California Symphony in Walnut Creek

Serving up dishes with gusto…

A hugely talented young winner of the Van Cliburn piano competition wowed an East Bay audience last Sunday at the Lesher Center for the Arts. It also offered a joyous remembrance of Cliburn, who died on Wednesday, Feb. 27 and whose memorial service was held that same Sunday, March 3. The 22-year-old pianist, Haochen Zhang, gave a truly memorable performance that translated the searing passions of two hundred years ago, framed with immediacy and maturity.

Donato Cabrera returned to lead the California Symphony in a program of three diverse works that were tied together by their explosive energy. Afterwards, members of the orchestra laughingly commented on their intense workout. 

The California Symphony is currently undergoing a two-year search for a new conductor and artistic director. Just as the Berkeley Symphony’s search engaged a wider audience and resulted in the acquisition of the fearless young Joana Carneiro, there has been much interest and high hopes for the California Symphony. Cabrera, the talented resident conductor of the San Francisco Symphony, led them last year in a spectacular program of Beethoven’s 9th Symphony and Tchaikovsky’s Violin Concerto, two massive works of the literature, respectively starring the SF State Symphony Chorus and Canadian violinist Lara St John.

Before Zhang took the stage they set the evening’s lively tone with John Adams’ Lollapalooza, a work that Adams’ himself described as “a dancing behemoth.” But that hardly does it justice. In the hands of these expert musicians, this big-boned collage of overlapping rhythms was a lurching festival of overweight joy.

Pianist Marc Shapiro lifted himself off the bench with the force of his bass attacks, inspired by improbably hip bassoons and insouciant clarinets. Cabrera was a treat to watch as he not only danced, but fielded rhythmic complexities and awkward entrances with tight Haochen Zhang; photo by Stephen Eastwoodconcentration. And when the brass entered we were treated to a moment that was as huge as it was shapely. An intimate moment with piano, shekeree and marimba slurred down to French horn “minimalismas” and then rebuilt from the bottom up, layered and deeply visceral.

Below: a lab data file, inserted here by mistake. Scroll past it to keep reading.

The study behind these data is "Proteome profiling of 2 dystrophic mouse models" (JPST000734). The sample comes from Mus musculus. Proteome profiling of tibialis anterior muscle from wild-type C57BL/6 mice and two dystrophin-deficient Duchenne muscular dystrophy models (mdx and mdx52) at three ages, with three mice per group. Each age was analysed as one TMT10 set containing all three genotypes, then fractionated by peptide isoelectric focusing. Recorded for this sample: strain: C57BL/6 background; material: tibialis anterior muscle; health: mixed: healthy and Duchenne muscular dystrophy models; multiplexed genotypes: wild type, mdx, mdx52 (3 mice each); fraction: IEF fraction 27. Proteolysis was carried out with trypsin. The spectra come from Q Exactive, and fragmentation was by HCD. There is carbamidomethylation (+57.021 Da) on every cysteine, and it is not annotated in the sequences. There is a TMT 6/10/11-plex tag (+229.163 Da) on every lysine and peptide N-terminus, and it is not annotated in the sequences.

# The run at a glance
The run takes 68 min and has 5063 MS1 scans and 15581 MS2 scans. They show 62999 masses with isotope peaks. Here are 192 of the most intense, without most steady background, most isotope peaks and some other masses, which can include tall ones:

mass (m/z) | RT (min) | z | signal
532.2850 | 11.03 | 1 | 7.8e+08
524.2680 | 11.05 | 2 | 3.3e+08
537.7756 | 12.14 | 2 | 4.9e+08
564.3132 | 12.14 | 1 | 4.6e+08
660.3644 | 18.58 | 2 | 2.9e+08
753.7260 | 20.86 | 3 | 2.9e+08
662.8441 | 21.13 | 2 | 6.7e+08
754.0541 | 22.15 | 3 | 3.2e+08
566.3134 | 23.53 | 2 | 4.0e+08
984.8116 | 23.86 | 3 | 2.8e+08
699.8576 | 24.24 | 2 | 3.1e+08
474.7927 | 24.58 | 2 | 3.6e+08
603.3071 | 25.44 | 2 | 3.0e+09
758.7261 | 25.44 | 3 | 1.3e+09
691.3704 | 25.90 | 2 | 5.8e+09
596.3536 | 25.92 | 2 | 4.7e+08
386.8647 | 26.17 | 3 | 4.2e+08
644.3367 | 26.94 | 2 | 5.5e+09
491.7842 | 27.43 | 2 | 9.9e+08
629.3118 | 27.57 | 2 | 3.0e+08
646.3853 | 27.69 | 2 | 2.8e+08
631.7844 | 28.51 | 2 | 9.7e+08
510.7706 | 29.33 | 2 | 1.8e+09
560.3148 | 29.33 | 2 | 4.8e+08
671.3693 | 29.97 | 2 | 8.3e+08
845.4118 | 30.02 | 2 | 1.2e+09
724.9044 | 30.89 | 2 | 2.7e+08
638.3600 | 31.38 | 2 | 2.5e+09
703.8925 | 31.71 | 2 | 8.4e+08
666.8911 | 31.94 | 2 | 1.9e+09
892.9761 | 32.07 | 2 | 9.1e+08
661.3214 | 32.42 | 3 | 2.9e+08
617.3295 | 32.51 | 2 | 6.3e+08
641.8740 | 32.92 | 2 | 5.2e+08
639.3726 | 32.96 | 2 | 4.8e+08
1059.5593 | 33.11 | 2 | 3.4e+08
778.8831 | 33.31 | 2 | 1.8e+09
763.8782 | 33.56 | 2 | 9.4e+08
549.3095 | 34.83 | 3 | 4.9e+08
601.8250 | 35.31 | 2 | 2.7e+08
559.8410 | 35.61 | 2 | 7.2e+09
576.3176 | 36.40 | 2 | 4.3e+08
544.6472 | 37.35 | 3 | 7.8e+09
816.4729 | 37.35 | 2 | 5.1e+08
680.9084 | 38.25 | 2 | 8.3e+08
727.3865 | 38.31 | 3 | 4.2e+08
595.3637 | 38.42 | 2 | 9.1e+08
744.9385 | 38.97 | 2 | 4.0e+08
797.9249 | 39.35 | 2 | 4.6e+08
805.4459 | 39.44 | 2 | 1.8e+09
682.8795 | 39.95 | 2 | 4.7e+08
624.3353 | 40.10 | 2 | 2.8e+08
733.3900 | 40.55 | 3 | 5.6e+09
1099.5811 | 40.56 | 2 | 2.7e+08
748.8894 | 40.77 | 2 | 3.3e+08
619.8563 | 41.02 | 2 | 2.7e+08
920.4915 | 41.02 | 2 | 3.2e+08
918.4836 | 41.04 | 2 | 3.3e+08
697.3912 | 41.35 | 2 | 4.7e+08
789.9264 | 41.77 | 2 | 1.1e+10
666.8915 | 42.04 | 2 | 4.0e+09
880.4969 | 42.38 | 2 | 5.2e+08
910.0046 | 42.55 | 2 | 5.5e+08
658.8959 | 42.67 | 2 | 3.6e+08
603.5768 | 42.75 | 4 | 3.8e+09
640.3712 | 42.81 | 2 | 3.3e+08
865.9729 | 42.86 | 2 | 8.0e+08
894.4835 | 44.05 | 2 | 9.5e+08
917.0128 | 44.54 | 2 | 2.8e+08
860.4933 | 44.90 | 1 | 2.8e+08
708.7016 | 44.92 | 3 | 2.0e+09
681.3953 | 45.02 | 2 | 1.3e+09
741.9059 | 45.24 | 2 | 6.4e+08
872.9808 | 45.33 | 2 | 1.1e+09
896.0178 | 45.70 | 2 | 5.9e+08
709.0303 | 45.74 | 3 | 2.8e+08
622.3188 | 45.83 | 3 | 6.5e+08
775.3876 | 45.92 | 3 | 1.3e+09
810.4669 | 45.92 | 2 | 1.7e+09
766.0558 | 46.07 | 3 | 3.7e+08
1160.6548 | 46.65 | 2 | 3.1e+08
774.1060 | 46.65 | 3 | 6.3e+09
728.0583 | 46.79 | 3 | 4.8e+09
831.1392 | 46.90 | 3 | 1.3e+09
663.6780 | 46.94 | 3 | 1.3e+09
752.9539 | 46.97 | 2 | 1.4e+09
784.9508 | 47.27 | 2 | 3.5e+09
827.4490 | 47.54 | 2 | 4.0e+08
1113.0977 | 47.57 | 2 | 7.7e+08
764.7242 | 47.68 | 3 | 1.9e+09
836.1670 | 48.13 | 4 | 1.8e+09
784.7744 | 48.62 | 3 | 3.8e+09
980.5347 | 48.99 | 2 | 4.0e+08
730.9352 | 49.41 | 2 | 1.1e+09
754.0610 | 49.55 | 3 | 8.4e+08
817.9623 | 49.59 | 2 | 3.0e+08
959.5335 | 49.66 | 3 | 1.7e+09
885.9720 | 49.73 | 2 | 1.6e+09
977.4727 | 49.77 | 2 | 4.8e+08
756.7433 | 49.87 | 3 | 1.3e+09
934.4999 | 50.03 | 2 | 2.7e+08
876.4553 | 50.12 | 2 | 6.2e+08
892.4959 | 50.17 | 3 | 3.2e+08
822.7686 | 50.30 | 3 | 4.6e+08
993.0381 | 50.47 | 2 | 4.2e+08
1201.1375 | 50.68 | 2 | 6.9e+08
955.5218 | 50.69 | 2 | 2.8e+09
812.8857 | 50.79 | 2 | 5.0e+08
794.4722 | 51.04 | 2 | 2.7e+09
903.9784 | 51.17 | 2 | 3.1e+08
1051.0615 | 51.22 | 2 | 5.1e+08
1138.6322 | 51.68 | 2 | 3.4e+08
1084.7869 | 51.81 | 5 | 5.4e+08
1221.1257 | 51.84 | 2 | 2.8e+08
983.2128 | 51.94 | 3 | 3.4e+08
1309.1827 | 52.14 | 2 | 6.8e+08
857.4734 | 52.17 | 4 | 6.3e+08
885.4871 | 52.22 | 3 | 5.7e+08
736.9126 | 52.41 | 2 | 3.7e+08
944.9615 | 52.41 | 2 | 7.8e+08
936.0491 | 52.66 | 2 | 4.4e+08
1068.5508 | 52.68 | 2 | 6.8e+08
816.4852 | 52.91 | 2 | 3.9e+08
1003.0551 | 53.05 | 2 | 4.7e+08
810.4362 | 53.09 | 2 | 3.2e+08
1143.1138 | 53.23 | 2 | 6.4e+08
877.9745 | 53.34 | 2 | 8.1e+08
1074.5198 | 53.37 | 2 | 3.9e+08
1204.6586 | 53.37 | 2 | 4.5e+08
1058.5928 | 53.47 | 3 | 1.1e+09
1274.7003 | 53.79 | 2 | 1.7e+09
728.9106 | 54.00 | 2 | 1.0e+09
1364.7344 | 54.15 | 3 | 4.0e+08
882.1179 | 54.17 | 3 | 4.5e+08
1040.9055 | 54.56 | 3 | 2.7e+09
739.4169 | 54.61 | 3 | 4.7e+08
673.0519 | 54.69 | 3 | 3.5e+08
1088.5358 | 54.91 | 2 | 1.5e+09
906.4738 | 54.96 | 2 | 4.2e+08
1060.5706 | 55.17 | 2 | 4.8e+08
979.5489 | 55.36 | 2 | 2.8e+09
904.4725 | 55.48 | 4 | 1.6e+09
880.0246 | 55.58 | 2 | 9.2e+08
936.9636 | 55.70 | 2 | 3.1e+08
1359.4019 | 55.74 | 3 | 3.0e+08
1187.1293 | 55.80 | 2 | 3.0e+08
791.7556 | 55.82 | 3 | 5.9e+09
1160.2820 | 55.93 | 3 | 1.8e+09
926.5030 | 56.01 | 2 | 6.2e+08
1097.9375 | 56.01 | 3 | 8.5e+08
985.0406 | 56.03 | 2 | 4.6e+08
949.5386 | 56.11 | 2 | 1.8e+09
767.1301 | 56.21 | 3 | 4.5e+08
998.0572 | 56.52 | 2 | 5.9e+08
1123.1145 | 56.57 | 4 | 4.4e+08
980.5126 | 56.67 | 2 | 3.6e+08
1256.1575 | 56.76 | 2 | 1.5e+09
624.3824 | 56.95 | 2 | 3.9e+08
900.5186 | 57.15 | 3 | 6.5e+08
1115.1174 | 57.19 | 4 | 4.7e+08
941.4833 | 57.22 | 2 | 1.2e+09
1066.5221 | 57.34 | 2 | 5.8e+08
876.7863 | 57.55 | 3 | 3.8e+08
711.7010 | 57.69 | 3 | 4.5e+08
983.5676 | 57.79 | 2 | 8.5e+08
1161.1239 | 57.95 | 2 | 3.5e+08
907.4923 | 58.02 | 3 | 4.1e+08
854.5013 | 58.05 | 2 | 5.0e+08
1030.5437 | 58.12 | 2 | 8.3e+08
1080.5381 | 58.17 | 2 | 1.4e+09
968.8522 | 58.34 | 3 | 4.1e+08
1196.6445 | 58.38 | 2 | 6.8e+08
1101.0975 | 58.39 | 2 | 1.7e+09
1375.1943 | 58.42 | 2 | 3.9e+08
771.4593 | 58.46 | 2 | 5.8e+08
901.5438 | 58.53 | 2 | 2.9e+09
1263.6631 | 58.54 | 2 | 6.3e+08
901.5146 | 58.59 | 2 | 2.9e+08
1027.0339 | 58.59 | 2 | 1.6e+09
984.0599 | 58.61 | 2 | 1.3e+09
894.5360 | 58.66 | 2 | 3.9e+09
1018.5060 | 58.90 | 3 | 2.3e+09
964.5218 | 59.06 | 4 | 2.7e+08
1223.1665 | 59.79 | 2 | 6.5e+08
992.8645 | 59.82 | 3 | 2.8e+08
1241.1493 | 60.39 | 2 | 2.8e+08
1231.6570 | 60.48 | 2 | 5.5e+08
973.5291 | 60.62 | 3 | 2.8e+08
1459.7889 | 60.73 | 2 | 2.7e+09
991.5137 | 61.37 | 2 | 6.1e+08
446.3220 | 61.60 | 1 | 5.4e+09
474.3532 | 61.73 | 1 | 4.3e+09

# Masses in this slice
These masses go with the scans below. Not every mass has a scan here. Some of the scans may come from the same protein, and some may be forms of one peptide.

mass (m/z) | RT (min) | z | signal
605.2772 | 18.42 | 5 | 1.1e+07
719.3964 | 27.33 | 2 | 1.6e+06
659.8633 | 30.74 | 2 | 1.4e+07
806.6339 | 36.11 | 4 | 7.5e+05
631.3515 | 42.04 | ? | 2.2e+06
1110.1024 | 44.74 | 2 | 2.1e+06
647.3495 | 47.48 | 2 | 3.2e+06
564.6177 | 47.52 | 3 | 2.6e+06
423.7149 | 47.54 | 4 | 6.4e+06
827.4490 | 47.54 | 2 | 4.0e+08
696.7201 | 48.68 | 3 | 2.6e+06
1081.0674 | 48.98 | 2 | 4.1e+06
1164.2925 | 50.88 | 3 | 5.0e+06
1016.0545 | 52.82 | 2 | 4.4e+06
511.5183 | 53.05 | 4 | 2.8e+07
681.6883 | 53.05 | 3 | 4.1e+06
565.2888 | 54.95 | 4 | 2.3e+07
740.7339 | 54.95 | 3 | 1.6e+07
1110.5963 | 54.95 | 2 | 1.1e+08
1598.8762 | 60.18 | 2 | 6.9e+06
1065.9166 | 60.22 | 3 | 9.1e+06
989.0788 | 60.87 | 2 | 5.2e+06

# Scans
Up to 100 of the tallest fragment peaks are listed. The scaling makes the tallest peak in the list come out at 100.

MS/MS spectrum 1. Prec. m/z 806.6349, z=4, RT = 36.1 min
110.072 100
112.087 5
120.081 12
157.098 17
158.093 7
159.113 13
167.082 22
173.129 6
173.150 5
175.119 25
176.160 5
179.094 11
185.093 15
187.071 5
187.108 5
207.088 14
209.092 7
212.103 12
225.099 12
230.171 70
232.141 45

And after that breathless celebration, genius.

Beethoven’s Piano Concerto No. 4 opens with a soft chord and repeated note. I have seldom heard that piano opening so deeply personal, and all accomplished in a few seconds. Zhang was reverential, self-referential, inspired, and the orchestra responded with the fullness and softness of dawn. As they built to rich accords, they retained enormous control, architectural scale and breadth of dynamics. Cabrera not only helped them to shine with deftly shaped phrases, but attended to every subtlety of the pianist.

In the cadenzas, Zhang blossomed into a rainfall of fire drops, but with a liquidity that gave an overall ease to his tapestry.

Cabrera had to wait for the applause to die down before continuing on to the second movement, where dense string moments interleaved with a suddenly shy piano for a dramatic dichotomy. Zhang finally built into oddly disjoint trills and then filled the finale with full-throated cadenzas.

It wasn’t all genius. There were moments when themes were belabored, undercutting their subtlety. But it was far more convincing than anyone had a right to expect.

… and then spooning on the sauce.

After intermission, they offered Sergei Prokofiev’s Symphony No. 5, a work that offers both thrills and risks. Written after he returned to Russia after 18 years abroad (primarily in France), Prokofiev was taxed by years of fear under Stalin and his watchdog, Zhdanov, who denounced Prokofiev as “formalist,” a euphemism for the sophisticated arts of the West. When he wrote his Fifth Symphony he was trying to crawl back into the good graces of the State, and described his work as “a symphony about the spirit of man.” Its form is complex to the point of confusing, weaving noble truths into something less than their parts. The California Symphony shone in the fun-loving second movement—with a special hats-off to clarinetists Bill Kalinkos and Diane Maltester—and was hugely dramatic in the Adagio and Finale, but something was lacking, possibly through no fault of their own.

If you are intrigued by this contest of conductors, Robert Treviño will lead the Symphony in another fine program on Saturday, May 4 at 7:30 p.m. and Sunday, May 5 at 4:00 p.m. at the Lesher Center for the Performing Arts, in downtown Walnut Creek. Violinist Caroline Goulding promises to sizzle! More information and tickets available at

—Adam Broner

Photo of Haochen Zhang by Stephen Eastwood/Lynx